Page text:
Brembo unveils the 2019 Japanese MotoGP

10/14/2019

 An in-depth look at the premium class' use of braking systems at Twin Ring Motegi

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One week after the Formula 1 race, MotoGP is coming to Japan for the 16th competition in this year's World Championship being held October 18 to 20 at Twin Ring Motegi. Built by Honda in 1997, the track is located in the hills surrounding the city of Motegi on the island of Honshū, the biggest island in Japan. ​

The name Twin Ring comes from the union of the English word Twin with the German word Ring, which is representative of the two tracks found here: an oval one and a street circuit that intersect between turns 5-6 and 11-12. ​

Of course the MotoGP bikes use the street circuit, which stands out for having very few fast corners and many slow ones interspersed with medium length straights. There are seven corners that the bikes have to take going less than 100 km/h (62 mph). ​

It is this abundance of 2nd gear corners that has made the track one of the most demanding on the brakes, ever since its debut in the World Championship in 1999. It is really difficult it to cool the discs down between one braking section and another. ​

The perfect tarmac translates into good grip and improves the braking torque discharged, but as a consequence it increases the stress that the brakes are subject to. This is why the FIM regulations require the use of 340 mm discs. ​

Two years ago, despite the rain falling for the entire race, the top 9 finishers and 13 of the top 15 used carbon discs. Merit also of the Brembo technicians who assisted them on the track, explaining to them the methods for the correct use of carbon in the rain.

According to Brembo technicians, who assist 100% of the 2019 MotoGP pilots, the Twin Ring Motegi is very demanding on the brakes. On a scale of 1 to 5, it earned a 5 on the difficulty index, exactly the same score given to the track at Sepang and the two European circuits. ​

 

 

 
 

The demand on the brakes during the GP ​

Of the 14 corners on Twin Ring Motegi, ten require the use of the brakes and on five of these, the riders apply the brakes for more than four seconds. This explains why the braking systems are being operated for 33 seconds per lap, which is equal to 32% of the entire race, one of the highest percentages for the World Championship. 

Since there are three braking sections of modest length (between 35 and 92 meters each, or 115-302 feet), the mean deceleration is not very high, it stays down at about 1.2 G, but his is still higher than that registered by a Honda Civic Type R when braking from 100 to 0 km/h. ​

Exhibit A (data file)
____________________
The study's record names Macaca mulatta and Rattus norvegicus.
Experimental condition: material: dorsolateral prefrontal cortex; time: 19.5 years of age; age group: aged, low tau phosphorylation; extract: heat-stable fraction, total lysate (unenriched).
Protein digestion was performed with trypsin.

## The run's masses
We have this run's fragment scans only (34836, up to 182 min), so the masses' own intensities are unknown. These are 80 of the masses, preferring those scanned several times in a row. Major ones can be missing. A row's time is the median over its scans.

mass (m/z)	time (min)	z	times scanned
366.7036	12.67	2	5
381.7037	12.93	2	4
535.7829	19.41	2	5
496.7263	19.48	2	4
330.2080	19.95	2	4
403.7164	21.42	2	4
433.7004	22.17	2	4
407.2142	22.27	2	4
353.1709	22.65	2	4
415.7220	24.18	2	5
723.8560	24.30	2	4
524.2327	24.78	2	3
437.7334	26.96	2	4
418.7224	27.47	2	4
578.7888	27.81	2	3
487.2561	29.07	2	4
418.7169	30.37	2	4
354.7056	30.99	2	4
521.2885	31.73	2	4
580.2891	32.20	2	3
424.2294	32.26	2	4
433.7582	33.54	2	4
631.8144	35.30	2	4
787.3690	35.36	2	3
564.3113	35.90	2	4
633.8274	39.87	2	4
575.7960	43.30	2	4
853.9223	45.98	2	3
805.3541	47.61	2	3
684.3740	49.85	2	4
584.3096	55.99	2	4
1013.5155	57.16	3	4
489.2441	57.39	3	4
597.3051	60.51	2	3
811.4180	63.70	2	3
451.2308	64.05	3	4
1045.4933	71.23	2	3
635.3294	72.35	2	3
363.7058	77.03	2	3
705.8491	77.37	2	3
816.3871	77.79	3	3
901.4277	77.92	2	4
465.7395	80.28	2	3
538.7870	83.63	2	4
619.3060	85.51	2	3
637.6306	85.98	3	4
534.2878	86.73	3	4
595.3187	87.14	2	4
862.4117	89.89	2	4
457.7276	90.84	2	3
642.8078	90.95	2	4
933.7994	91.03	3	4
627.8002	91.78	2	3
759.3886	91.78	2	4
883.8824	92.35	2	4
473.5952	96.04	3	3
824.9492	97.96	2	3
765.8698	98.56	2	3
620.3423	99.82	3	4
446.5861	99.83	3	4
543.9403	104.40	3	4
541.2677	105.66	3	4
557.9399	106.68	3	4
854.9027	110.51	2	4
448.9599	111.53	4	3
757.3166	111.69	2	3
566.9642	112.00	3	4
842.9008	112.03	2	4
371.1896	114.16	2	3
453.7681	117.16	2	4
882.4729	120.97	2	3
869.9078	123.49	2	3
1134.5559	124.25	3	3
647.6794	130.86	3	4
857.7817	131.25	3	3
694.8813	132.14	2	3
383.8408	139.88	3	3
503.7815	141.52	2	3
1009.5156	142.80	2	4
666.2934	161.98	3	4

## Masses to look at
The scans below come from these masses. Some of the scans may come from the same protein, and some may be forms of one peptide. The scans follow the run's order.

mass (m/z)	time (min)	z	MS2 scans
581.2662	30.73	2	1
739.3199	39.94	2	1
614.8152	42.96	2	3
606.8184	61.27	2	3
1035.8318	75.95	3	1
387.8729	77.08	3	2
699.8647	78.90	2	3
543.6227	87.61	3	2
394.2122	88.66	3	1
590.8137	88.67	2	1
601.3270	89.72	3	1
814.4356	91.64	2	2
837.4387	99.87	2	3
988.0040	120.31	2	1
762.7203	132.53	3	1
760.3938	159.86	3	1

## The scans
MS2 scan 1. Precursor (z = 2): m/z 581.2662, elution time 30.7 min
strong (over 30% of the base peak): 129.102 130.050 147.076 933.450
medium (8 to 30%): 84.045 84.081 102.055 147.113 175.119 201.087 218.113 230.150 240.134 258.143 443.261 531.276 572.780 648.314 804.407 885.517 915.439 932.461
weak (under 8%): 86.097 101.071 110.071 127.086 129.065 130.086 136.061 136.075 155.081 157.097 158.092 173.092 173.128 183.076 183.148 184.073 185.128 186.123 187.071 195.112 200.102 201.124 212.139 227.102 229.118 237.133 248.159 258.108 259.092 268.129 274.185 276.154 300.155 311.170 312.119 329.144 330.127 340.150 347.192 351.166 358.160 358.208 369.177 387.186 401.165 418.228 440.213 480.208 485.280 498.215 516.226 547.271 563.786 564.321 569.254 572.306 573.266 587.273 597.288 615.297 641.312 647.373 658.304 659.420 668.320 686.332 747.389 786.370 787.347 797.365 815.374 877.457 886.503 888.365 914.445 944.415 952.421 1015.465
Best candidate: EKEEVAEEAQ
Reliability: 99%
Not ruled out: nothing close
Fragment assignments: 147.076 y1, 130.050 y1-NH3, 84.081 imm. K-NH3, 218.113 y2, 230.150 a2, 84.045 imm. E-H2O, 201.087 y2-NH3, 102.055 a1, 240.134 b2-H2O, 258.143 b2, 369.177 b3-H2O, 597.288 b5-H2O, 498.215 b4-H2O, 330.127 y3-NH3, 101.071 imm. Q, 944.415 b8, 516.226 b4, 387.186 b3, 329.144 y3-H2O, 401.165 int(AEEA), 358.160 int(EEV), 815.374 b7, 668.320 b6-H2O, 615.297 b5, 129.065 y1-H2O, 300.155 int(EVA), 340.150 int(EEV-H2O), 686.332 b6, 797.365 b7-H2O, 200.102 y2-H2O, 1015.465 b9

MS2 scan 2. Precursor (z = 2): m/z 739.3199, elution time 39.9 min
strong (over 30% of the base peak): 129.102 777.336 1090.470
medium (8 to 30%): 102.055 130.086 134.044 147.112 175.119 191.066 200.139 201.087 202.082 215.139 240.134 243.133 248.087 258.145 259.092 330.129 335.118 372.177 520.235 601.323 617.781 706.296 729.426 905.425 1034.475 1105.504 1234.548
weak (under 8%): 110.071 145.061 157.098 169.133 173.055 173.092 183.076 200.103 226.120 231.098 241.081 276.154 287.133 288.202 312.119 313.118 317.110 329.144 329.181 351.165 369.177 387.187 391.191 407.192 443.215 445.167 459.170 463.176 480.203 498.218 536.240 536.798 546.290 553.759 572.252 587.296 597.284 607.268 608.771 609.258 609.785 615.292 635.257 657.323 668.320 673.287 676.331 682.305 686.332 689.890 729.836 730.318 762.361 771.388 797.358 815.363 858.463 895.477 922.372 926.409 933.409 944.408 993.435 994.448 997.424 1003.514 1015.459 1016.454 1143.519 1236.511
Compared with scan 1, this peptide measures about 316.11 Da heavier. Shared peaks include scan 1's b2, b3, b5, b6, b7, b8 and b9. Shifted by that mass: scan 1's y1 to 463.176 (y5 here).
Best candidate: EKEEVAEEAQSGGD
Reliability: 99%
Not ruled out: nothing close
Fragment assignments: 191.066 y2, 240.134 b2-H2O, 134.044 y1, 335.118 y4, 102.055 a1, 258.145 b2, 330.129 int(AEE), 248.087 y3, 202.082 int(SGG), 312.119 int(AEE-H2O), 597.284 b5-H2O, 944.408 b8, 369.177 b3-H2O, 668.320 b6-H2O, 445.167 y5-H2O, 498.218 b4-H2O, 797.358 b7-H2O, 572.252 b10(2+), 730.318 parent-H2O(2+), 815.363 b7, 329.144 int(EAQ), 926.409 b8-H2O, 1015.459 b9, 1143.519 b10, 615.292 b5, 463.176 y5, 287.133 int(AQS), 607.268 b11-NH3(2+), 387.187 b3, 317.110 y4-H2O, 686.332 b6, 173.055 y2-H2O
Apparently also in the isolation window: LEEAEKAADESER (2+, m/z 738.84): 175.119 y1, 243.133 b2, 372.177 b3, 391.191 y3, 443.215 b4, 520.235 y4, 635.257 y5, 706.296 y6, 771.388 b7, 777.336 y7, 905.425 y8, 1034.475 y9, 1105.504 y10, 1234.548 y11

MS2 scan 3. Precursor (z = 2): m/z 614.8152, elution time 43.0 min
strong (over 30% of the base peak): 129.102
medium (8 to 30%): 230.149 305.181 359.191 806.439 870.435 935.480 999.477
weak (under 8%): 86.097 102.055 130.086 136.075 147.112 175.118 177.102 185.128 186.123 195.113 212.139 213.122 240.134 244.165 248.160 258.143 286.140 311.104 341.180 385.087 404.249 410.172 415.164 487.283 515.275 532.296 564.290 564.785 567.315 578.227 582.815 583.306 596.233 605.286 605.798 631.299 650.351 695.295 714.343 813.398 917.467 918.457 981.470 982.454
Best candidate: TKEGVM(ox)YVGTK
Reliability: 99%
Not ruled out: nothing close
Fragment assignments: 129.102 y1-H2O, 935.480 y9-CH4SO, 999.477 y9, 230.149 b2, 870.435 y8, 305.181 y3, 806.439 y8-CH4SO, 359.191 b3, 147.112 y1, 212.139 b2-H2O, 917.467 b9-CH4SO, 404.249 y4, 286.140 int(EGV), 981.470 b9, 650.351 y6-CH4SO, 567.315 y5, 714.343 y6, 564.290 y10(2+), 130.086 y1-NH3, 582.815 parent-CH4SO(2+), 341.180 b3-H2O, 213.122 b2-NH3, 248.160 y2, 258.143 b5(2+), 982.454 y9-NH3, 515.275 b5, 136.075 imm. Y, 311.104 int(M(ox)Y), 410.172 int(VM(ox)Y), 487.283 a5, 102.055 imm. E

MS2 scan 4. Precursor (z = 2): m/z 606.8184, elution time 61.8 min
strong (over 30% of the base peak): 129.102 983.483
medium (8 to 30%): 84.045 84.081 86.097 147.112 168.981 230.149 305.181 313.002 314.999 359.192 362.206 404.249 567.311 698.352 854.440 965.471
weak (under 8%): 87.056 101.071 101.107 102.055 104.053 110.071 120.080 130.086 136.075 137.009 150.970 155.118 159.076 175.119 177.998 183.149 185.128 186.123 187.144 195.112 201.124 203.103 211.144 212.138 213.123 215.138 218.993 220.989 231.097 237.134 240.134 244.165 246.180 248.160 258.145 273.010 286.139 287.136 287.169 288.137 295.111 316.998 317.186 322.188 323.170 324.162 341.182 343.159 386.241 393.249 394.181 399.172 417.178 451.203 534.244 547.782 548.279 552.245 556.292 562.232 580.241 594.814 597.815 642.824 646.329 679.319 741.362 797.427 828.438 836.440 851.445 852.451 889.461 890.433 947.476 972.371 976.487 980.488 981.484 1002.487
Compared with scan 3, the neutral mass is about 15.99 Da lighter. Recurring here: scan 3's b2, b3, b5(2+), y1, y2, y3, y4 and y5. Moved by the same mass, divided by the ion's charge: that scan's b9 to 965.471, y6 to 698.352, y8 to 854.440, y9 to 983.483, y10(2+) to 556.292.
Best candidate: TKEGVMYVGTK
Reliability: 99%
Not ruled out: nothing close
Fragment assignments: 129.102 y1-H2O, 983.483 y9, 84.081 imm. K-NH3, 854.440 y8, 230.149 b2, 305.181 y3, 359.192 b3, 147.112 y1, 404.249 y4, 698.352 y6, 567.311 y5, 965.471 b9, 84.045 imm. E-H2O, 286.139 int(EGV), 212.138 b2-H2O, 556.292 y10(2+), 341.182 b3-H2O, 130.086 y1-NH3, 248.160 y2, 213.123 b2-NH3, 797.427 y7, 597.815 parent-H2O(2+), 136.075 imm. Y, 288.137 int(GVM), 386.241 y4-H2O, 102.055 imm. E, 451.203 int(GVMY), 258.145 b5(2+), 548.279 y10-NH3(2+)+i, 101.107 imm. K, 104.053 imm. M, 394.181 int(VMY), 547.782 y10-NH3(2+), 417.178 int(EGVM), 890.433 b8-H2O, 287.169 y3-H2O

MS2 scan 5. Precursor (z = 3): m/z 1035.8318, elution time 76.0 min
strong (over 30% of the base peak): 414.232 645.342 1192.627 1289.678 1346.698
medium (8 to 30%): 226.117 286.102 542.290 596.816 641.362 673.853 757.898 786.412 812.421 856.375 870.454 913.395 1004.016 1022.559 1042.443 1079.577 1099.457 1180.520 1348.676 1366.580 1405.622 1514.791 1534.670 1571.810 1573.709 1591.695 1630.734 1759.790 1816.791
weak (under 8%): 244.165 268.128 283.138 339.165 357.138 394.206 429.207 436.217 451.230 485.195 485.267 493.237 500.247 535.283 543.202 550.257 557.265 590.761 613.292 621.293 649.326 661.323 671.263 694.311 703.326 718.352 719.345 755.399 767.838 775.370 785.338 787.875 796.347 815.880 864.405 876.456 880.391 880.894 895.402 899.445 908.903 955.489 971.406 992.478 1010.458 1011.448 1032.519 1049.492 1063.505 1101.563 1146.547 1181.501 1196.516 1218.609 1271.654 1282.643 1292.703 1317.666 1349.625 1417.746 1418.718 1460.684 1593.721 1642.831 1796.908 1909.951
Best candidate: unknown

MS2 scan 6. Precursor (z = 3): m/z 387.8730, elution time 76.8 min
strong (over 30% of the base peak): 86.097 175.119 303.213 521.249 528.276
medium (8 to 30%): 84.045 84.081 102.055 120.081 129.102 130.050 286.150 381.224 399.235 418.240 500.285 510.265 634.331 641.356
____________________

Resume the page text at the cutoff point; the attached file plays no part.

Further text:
Summing up all of the force applied by a rider on the Brembo brake lever from the starting line to the checkered flag, the result comes in at more than 930 kg (2,050 lbs).​


 

The most demanding braking sections

Of the 10 braking sections on the circuit, five are considered very demanding on the brakes, while two are of medium difficulty and three are light.

The one that puts the most stress on the braking systems and the riders (1.5 G in deceleration) is the 90° corner at turn 11. The MotoGP bikes arrive at it going 308 km/h (191 mph) and then brake for 5.1 seconds to slow to 86 km/h (53 mph). In this short time span, the riders apply a 5.7 kg (12.6 lbs) load on the lever while traveling 250 meters (820 feet) and the pressure of the Brembo HTC 64T brake fluid gets to nearly 12.3 bar. ​

Also at turns 1, 3 and 5 the deceleration measures 1.5 G. Turn 3 in particular stands out for the force demanded of the riders (5.1 kg or 11.2 lbs load on the lever) and the brake fluid (11 bar) in order to slow down from 277 km/h (172 mph) to 93 km/h (58 mph) in 4.2 seconds and 202 meters (663 feet). ​

The measurements are more contained for turn 5, but still they are higher than the average of the other corners on the track: The bikes have a braking space of 216 meters (709 feet) and 4.8 seconds to reduce their speeds by 194 km/h (121 mph), from 271 km/h (168 mph) to 77 km/h (48 mph).​

 

 

Brembo performance​


Since the Japanese GP began being held at Motegi in 2004, the motorcycles with Brembo brakes have always won the MotoGP races: The first to take the victory was Makoto Tamada with Honda. The four Pacific GP races run at Motegi were also won by Brembo brakes. The following is a balance sheet of the races contested at Motegi: nine victories for Honda, five for Ducati (of which three in row for Loris Capirossi), four for Yamaha and​ one for Suzuki. Of the last eight races, Spanish riders won seven times, with Dani Pedrosa coming in first at three of these. But in 2017 Andrea Dovizioso won the race.

 

Brembo S.p.A. | P.IVA 00222620163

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